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I am a 28-year-old gay man. I have recently started a new relationship with a very sweet and attractive man. He’s brilliant and lovely and I am really excited to be getting to know him.

However, I seem to be having difficulty becoming aroused and maintaining an erection when we have sex. He seems to find this very easy and is always erect just after kissing. We’ve now slept together about five times and, while I am enjoying it, I am also finding it stressful that I cannot match his sex drive. I’m worried that this will end a promising relationship before it has begun. It’s fustrating because I find him very attractive and sexy, but my body just doesn’t seem to respond. In addition, this is my first serious relationship.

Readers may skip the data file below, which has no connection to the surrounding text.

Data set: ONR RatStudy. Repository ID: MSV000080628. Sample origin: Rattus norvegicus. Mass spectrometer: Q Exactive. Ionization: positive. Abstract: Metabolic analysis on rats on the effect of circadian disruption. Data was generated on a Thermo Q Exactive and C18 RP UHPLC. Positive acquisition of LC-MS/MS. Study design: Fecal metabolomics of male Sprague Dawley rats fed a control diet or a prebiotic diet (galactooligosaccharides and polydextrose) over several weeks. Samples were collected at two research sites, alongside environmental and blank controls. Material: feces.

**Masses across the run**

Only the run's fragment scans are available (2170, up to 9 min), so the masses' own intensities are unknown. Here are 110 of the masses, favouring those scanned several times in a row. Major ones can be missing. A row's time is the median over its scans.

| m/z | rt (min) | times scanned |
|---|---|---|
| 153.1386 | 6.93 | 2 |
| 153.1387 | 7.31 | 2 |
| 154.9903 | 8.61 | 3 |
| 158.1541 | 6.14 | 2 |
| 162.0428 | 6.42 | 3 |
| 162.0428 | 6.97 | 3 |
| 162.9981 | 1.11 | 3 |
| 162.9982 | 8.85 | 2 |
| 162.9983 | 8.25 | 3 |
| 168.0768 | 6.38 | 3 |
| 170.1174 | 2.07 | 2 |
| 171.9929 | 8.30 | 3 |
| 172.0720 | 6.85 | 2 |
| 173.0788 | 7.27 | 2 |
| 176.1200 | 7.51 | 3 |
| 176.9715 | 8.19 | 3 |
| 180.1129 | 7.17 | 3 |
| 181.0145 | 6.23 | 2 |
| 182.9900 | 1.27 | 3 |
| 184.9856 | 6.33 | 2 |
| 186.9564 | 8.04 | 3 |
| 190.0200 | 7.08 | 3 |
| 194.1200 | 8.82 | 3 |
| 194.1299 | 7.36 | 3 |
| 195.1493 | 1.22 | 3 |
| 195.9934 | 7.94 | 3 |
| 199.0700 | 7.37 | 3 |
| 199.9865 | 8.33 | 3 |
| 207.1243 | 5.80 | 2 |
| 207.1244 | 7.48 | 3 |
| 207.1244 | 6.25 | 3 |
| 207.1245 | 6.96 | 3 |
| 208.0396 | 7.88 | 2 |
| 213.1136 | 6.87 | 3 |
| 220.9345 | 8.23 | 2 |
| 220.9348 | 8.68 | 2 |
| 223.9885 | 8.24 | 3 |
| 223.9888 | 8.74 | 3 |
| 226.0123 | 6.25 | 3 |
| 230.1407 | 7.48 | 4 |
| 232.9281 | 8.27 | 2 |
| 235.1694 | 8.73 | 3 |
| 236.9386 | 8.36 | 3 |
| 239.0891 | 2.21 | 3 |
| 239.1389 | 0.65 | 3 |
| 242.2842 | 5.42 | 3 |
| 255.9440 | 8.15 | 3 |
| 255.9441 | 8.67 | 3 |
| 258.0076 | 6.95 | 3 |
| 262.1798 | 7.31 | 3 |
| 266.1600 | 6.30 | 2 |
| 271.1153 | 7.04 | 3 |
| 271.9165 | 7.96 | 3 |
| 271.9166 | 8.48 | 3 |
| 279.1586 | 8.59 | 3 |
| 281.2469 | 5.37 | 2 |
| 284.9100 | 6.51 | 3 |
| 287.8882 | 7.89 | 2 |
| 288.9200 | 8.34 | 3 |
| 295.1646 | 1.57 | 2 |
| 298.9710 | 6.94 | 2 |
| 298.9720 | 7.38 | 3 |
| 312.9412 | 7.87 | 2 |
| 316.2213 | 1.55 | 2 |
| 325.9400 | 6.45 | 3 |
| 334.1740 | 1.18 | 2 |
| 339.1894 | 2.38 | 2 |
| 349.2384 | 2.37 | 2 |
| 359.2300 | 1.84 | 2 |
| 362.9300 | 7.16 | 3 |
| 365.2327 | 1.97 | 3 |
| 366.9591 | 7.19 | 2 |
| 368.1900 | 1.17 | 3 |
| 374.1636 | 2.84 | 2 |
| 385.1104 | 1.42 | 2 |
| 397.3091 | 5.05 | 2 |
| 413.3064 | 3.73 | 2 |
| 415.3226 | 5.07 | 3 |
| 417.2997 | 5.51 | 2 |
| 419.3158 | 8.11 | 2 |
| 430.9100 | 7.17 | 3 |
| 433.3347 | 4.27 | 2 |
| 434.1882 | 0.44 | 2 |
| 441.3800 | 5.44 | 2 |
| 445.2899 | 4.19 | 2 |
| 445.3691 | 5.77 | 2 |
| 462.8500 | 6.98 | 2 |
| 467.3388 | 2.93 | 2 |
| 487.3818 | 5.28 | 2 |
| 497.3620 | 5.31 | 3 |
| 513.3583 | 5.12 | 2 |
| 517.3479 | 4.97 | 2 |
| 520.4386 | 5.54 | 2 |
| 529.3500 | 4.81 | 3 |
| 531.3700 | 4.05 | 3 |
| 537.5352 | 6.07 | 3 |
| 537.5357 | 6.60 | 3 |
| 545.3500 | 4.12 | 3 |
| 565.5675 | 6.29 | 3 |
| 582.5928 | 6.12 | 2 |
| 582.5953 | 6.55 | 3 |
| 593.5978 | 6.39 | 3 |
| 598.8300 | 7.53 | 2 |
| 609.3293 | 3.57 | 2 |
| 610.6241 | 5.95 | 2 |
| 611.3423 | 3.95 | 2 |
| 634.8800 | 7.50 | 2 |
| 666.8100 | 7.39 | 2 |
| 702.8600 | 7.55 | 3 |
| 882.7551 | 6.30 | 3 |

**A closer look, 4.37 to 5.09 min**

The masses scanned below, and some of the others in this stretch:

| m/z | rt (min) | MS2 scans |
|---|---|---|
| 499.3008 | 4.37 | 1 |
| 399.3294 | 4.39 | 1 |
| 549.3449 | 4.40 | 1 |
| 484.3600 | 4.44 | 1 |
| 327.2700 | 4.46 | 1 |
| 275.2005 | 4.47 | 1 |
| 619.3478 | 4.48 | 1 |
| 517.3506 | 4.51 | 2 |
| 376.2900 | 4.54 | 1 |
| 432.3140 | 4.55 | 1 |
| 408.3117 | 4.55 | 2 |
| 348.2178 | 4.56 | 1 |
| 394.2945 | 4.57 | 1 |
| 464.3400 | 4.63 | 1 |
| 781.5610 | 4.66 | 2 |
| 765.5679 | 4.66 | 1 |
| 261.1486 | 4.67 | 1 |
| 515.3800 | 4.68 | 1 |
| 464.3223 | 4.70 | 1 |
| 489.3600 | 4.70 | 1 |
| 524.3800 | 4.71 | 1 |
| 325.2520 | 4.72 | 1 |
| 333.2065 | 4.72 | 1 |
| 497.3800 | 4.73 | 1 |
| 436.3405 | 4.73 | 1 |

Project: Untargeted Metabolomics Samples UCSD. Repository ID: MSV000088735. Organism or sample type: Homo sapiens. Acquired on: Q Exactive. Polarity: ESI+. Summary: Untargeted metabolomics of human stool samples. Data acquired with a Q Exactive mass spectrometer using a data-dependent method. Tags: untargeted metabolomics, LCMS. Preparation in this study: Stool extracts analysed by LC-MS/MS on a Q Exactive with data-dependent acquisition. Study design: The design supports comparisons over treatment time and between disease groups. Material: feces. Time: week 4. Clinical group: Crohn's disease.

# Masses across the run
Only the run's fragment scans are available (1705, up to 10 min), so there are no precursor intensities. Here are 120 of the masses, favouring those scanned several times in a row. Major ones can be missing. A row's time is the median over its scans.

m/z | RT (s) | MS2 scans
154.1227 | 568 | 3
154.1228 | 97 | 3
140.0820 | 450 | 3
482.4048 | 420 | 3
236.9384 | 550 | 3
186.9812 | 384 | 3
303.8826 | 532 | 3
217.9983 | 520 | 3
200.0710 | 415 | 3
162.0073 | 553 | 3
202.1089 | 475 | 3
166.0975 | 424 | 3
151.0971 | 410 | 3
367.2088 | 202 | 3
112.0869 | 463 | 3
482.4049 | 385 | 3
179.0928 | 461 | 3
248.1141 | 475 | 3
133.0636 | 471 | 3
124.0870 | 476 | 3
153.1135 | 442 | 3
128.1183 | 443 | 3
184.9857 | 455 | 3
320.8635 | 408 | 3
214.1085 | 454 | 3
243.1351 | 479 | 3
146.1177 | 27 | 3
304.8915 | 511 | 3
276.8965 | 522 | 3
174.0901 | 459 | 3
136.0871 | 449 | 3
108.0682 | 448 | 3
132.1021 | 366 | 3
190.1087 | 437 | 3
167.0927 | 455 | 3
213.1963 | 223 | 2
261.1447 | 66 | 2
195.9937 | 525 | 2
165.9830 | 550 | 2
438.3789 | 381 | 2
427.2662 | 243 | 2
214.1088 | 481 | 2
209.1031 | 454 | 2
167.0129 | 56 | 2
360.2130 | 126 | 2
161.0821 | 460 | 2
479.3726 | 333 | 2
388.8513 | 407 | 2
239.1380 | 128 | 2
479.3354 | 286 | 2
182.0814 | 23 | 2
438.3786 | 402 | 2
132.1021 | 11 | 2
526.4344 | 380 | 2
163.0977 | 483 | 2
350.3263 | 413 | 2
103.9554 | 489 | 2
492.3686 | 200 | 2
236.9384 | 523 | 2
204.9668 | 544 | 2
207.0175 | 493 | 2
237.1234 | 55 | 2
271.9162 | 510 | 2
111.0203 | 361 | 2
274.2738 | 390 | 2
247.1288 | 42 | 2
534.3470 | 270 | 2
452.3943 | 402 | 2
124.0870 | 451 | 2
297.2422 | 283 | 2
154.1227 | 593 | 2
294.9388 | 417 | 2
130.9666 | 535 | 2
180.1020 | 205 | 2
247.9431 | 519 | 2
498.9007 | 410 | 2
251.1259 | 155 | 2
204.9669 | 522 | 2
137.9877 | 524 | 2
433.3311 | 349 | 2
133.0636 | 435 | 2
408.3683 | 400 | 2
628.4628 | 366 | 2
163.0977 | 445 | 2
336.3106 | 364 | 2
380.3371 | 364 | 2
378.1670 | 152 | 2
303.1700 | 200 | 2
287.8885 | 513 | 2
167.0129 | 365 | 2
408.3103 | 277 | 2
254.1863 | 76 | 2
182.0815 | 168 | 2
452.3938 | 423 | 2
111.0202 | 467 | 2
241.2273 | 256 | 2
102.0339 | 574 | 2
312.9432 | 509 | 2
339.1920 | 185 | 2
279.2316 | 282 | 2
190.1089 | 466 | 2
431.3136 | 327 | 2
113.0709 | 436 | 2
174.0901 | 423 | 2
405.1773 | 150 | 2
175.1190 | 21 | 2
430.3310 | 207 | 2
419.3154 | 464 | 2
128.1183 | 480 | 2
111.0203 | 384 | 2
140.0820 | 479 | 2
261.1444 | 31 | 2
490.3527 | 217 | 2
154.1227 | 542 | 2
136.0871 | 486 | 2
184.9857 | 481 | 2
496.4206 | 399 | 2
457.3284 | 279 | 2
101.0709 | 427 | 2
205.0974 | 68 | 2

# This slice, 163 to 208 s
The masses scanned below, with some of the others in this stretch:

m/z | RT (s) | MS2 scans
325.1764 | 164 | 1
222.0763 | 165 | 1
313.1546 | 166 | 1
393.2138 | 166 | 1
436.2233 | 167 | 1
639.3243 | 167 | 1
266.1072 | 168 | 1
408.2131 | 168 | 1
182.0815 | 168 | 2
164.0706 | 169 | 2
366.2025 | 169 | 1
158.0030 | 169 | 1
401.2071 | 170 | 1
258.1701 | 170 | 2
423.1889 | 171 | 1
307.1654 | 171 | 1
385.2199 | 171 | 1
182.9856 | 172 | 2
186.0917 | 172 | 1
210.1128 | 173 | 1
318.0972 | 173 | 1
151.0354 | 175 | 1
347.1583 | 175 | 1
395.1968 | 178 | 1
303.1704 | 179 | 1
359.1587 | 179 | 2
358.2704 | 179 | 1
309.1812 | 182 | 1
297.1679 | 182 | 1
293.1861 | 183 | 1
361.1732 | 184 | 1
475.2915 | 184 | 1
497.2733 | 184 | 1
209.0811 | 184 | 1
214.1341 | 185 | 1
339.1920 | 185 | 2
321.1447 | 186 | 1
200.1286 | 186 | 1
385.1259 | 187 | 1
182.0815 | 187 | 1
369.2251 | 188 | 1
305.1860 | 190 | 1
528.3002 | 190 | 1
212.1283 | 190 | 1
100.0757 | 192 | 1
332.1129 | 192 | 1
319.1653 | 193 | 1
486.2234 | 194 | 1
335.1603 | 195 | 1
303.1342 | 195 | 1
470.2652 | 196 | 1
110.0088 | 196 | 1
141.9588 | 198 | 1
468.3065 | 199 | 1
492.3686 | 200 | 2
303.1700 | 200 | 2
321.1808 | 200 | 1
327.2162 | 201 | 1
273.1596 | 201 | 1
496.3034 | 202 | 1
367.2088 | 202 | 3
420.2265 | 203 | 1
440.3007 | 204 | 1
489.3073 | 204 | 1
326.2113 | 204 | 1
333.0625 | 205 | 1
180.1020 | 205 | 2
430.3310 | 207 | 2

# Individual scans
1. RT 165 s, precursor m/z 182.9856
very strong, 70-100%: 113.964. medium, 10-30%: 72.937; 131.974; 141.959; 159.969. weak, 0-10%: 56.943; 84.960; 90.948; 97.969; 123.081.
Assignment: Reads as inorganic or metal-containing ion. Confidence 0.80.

A bit of background about me: I have been aroused by sex in the past with other men (however these have mostly been hook-ups). I have also experienced these difficulties with arousal and erections with some guys, however I usually take the passive ‘bottom’ role and can usually orgasm. I watched a lot of porn during my teen and early 20s and didn’t have many real-life sexual experiences, so I know my catalogue of real sex knowledge is fairly limited.

I’ve been to the doctor and had a physical and blood test. Everything is fine.

I’m really worried that something is wrong with me. I want to be close to the guy I’m with and enjoy the sex we’re having.

Responses

  • Michael Castleman says:

    Excellent move seeing a doctor. That’s always a good first step. All tests were normal, so there’s nothing medically wrong that might contribute to your arousal/erection difficulty. I hope that’s reassuring.